|Statement||by Robert Wrigley.|
|LC Classifications||PS3573.R58 L59 2003|
|The Physical Object|
|Pagination||xiii, 77 p. :|
|Number of Pages||77|
|LC Control Number||2003045618|
"The Lives of Animals" demonstrates that human evolution is not necessarily a positive process. We as humans derived from a peaceful, rational, instinctive, mostly vegetarian, territorial being: the ape, to grow into the cruel, aggressive, unsatiable devourers and destroyers of Nature and all of her realm/5(29). The Lives of Animals is mostly a lecture about the animals, animal rights, and animal-human relationships in the voice of a novelist called Elizabeth lo has been invited to Appleton. The The Lives of Animals Community Note includes chapter-by-chapter summary and analysis, character list, theme list, historical context, author biography and quizzes written by community members like you. "The Lives of Animals is a stimulating and worrying book. It is hard to imagine anyone coming away from it without a new perspective on our relation not only to animals but to the natural world in general, and, indeed, to ourselves."—John Banville, The Irish Times "The Lives of Animals is a moral argument within a fictional framework.
This book has unintentionally convinced me that we can never fully understand or valuate the emotional lives of animals and that the case for human-like (i.e., complex) emotions in animals is Despite years of education in neuroscience, I have never satisfactorily been able to discuss animal emotion and have worried that I've approached the 4/5. Few authors have captured the illustrious lives of animals in fiction. Leave it to Nobel Prize winner J.M. Coetzee in The Lives of Animals (Princeton University Press ).Captivating and serious, yet full of beautiful description and South African character, this book does justice to Coetzee’s legacy as both a storyteller and philosopher. "The Lives of Animals is a stimulating and worrying book. It is hard to imagine anyone coming away from it without a new perspective on our relation not only to animals but to the natural world in general, and, indeed, to ourselves."—John Banville, The Irish Times "The Lives of Animals is a moral argument within a fictional framework 5/5(1). I’m breaking a series of self-imposed rules in reviewing The Lives of Animals by J.M. Coetzee, assigned to me by a ‘virtual book club’ I joined. First, the book has nothing to do – apparently – with money or finance, so has no place on this blog. Second, obviously, one should never join a book Continue reading "Book Review: The Lives of Animals by J.M. Coetzee".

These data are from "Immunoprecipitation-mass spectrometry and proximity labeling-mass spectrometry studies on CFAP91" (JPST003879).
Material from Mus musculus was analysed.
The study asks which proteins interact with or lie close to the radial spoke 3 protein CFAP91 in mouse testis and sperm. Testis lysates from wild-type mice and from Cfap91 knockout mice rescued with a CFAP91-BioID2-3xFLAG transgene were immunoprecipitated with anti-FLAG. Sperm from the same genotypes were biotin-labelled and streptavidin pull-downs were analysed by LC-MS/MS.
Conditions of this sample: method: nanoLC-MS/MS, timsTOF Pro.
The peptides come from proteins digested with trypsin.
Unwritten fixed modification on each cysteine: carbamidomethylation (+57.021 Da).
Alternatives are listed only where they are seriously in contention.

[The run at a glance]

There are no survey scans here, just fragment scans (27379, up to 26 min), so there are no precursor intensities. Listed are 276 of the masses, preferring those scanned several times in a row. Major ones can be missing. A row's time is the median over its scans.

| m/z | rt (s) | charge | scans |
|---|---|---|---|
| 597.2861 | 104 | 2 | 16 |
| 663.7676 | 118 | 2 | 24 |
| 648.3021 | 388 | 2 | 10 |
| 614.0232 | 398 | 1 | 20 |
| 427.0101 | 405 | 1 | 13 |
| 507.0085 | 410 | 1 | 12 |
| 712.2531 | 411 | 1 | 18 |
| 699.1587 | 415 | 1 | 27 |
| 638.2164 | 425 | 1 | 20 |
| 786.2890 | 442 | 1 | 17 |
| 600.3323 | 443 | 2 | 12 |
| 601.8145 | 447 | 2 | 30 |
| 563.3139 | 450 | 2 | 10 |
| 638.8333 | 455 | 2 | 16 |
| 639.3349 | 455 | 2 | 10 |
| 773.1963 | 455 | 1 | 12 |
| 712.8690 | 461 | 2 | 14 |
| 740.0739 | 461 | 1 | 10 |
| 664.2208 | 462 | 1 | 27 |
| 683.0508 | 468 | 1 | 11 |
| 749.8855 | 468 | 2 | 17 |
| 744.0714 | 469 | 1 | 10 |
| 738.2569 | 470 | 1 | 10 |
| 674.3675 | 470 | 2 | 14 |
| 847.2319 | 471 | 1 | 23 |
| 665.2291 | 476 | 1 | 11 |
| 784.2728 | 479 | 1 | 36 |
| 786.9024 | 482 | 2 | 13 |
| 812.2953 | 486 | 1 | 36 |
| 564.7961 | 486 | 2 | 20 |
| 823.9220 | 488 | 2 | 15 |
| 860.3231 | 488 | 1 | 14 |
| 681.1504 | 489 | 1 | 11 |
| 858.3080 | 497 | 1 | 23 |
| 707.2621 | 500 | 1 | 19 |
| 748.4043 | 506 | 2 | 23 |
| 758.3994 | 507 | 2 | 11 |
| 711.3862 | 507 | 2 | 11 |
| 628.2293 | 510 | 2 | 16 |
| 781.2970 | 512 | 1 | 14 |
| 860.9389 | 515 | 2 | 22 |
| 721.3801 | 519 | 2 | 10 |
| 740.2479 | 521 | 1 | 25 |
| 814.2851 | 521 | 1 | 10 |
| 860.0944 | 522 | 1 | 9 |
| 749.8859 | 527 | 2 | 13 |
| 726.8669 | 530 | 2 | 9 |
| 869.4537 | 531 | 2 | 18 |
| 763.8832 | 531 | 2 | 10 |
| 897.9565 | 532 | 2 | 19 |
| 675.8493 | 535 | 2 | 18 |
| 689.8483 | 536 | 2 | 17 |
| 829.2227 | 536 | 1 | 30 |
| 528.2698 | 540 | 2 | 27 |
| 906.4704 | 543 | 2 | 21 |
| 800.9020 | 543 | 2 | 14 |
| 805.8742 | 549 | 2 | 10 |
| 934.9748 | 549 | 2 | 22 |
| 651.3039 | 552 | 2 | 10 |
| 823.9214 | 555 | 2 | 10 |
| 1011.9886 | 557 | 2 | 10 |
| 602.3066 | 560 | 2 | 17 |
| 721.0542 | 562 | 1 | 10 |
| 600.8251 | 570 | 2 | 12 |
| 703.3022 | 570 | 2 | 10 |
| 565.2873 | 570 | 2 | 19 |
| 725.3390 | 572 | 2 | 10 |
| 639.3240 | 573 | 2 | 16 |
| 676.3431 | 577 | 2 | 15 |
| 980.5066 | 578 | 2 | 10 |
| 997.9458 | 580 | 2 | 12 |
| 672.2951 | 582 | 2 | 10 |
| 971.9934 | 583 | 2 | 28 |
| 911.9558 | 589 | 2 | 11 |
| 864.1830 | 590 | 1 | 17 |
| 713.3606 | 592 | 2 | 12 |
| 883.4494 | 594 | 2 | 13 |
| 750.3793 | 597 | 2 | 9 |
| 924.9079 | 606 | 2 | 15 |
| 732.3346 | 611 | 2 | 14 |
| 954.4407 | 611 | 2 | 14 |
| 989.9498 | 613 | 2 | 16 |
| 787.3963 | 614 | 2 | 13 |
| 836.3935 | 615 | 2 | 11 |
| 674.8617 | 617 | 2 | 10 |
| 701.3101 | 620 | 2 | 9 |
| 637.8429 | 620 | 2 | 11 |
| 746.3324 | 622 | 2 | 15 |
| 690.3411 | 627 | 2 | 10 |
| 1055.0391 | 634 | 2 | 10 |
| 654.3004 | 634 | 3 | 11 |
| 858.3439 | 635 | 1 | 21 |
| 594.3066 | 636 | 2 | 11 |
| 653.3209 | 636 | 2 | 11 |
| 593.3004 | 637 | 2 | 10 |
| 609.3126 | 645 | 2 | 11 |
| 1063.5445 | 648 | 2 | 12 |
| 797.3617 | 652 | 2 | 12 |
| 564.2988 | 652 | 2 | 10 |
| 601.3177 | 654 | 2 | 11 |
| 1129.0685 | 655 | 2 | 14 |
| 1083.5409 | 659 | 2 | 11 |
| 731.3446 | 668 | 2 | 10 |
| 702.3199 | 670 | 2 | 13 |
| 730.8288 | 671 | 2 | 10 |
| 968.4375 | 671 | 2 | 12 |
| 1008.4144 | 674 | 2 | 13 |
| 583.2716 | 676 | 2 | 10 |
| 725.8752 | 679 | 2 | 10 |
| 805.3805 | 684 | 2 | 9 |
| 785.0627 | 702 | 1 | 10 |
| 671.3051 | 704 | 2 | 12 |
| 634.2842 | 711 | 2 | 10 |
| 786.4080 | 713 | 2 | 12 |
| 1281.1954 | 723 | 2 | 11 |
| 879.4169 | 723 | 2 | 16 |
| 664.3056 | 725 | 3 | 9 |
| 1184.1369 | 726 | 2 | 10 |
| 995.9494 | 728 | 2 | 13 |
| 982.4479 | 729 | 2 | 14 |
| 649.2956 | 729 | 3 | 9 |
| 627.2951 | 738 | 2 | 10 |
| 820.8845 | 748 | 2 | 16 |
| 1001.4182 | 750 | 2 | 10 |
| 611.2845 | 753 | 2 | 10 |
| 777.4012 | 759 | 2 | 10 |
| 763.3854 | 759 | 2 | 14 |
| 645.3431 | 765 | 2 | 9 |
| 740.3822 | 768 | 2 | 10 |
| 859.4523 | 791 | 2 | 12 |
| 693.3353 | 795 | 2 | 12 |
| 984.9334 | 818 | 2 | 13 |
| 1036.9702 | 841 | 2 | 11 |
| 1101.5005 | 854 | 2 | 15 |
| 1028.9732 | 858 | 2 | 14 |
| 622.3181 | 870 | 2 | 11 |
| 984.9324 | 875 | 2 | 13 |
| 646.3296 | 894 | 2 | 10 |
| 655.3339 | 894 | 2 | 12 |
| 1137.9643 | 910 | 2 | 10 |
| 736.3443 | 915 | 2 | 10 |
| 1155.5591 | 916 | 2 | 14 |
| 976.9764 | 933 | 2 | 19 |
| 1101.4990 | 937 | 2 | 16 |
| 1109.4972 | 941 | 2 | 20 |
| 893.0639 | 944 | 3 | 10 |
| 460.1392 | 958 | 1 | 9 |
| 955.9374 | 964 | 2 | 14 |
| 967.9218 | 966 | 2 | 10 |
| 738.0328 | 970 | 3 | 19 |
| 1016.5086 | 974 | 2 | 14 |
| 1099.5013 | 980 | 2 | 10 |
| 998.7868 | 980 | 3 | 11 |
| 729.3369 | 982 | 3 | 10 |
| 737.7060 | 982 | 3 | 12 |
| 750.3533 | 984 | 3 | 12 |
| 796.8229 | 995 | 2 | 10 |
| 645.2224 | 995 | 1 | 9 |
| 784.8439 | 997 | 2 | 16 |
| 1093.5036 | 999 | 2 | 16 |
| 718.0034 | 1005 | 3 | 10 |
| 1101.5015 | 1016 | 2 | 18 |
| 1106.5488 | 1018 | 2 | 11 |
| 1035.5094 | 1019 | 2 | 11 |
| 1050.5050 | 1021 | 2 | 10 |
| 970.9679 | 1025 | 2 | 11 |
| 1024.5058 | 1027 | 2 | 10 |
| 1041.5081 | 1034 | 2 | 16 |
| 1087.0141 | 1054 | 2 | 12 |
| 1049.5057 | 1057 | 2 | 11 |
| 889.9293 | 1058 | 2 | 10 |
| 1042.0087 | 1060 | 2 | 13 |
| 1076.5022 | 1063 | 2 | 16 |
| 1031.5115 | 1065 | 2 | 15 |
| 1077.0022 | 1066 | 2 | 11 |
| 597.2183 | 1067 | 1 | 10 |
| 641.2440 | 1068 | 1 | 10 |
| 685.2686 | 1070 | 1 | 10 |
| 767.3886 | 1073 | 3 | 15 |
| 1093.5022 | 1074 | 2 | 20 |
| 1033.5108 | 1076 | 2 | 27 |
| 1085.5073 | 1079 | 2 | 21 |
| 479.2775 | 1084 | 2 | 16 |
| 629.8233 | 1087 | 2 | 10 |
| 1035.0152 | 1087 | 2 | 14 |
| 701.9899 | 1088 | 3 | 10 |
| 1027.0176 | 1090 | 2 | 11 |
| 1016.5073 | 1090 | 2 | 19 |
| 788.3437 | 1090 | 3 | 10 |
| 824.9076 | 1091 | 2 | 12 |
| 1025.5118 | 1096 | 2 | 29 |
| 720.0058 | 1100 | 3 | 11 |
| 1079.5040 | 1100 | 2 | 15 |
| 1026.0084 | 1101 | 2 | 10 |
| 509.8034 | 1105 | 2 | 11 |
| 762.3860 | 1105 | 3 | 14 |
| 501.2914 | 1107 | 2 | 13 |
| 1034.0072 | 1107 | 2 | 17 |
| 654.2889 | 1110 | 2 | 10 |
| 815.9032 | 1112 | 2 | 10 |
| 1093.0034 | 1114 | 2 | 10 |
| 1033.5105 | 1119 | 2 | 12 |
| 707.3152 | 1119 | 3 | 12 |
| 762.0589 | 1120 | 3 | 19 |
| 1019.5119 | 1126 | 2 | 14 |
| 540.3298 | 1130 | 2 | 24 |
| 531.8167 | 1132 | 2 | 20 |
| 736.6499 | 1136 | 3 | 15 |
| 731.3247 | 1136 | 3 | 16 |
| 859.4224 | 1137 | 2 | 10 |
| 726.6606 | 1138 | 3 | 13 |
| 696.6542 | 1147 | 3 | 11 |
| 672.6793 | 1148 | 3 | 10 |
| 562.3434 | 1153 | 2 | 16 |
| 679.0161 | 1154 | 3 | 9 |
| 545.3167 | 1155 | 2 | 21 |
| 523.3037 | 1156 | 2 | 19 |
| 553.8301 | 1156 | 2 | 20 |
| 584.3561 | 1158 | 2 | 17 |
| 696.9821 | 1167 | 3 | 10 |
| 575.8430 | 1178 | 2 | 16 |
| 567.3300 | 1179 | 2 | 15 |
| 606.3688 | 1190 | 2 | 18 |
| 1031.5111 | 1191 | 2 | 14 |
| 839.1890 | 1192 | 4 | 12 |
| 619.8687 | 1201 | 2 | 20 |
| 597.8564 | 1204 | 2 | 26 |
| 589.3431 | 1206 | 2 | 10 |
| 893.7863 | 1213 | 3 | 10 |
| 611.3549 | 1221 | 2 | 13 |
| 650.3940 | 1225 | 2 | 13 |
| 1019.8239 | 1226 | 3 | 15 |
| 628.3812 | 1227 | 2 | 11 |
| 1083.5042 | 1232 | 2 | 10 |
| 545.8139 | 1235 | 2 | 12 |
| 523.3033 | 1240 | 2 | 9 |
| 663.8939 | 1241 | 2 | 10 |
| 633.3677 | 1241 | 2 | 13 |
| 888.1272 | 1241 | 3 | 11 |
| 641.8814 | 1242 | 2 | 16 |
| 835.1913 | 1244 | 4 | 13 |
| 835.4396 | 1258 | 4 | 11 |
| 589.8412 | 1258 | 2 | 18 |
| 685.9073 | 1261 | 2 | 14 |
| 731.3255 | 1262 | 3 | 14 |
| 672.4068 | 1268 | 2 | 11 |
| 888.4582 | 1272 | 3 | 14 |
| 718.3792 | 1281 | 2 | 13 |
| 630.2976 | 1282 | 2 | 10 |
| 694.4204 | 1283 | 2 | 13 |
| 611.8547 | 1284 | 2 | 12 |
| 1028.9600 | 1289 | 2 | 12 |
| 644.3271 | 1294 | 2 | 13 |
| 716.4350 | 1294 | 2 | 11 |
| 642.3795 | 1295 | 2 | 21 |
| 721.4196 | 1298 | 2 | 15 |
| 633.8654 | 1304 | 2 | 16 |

The Lives of Animals J. M. COETZEE THE TANNER LECTURES ON HUMAN VALUES Delivered at Princeton University October 15 [COETZEE] The Lives of Animals he was a child, that a woman who wrote books for a living should be so bad at telling bedtime Size: KB. Animal Lives brings the latest groundbreaking work in human-animal studies to the fore, with an emphasis on living animals, past or present. Whereas many books about animals are focused almost entirely on humans or their representations of animals, in our series, animals will share center stage with people, and be recognized as living their own. Marc Bekoff's The Emotional Lives of Animals is a wonderful book. I was impressed by the scope and depth of the research underlying the book, and by the way that Bekoff makes scientific data interesting and accessible to a general readership. The writing is lively; Bekoff weaves together stories of animal emotions with scientific data Cited by: Get this from a library! The lives of animals. [J M Coetzee; Amy Gutmann; Princeton University. University Center for Human Values.] -- J.M. Coetzee uses fiction to present a discussion of animal rights in all their complexity. He draws us into his character's own sense of mortality, her .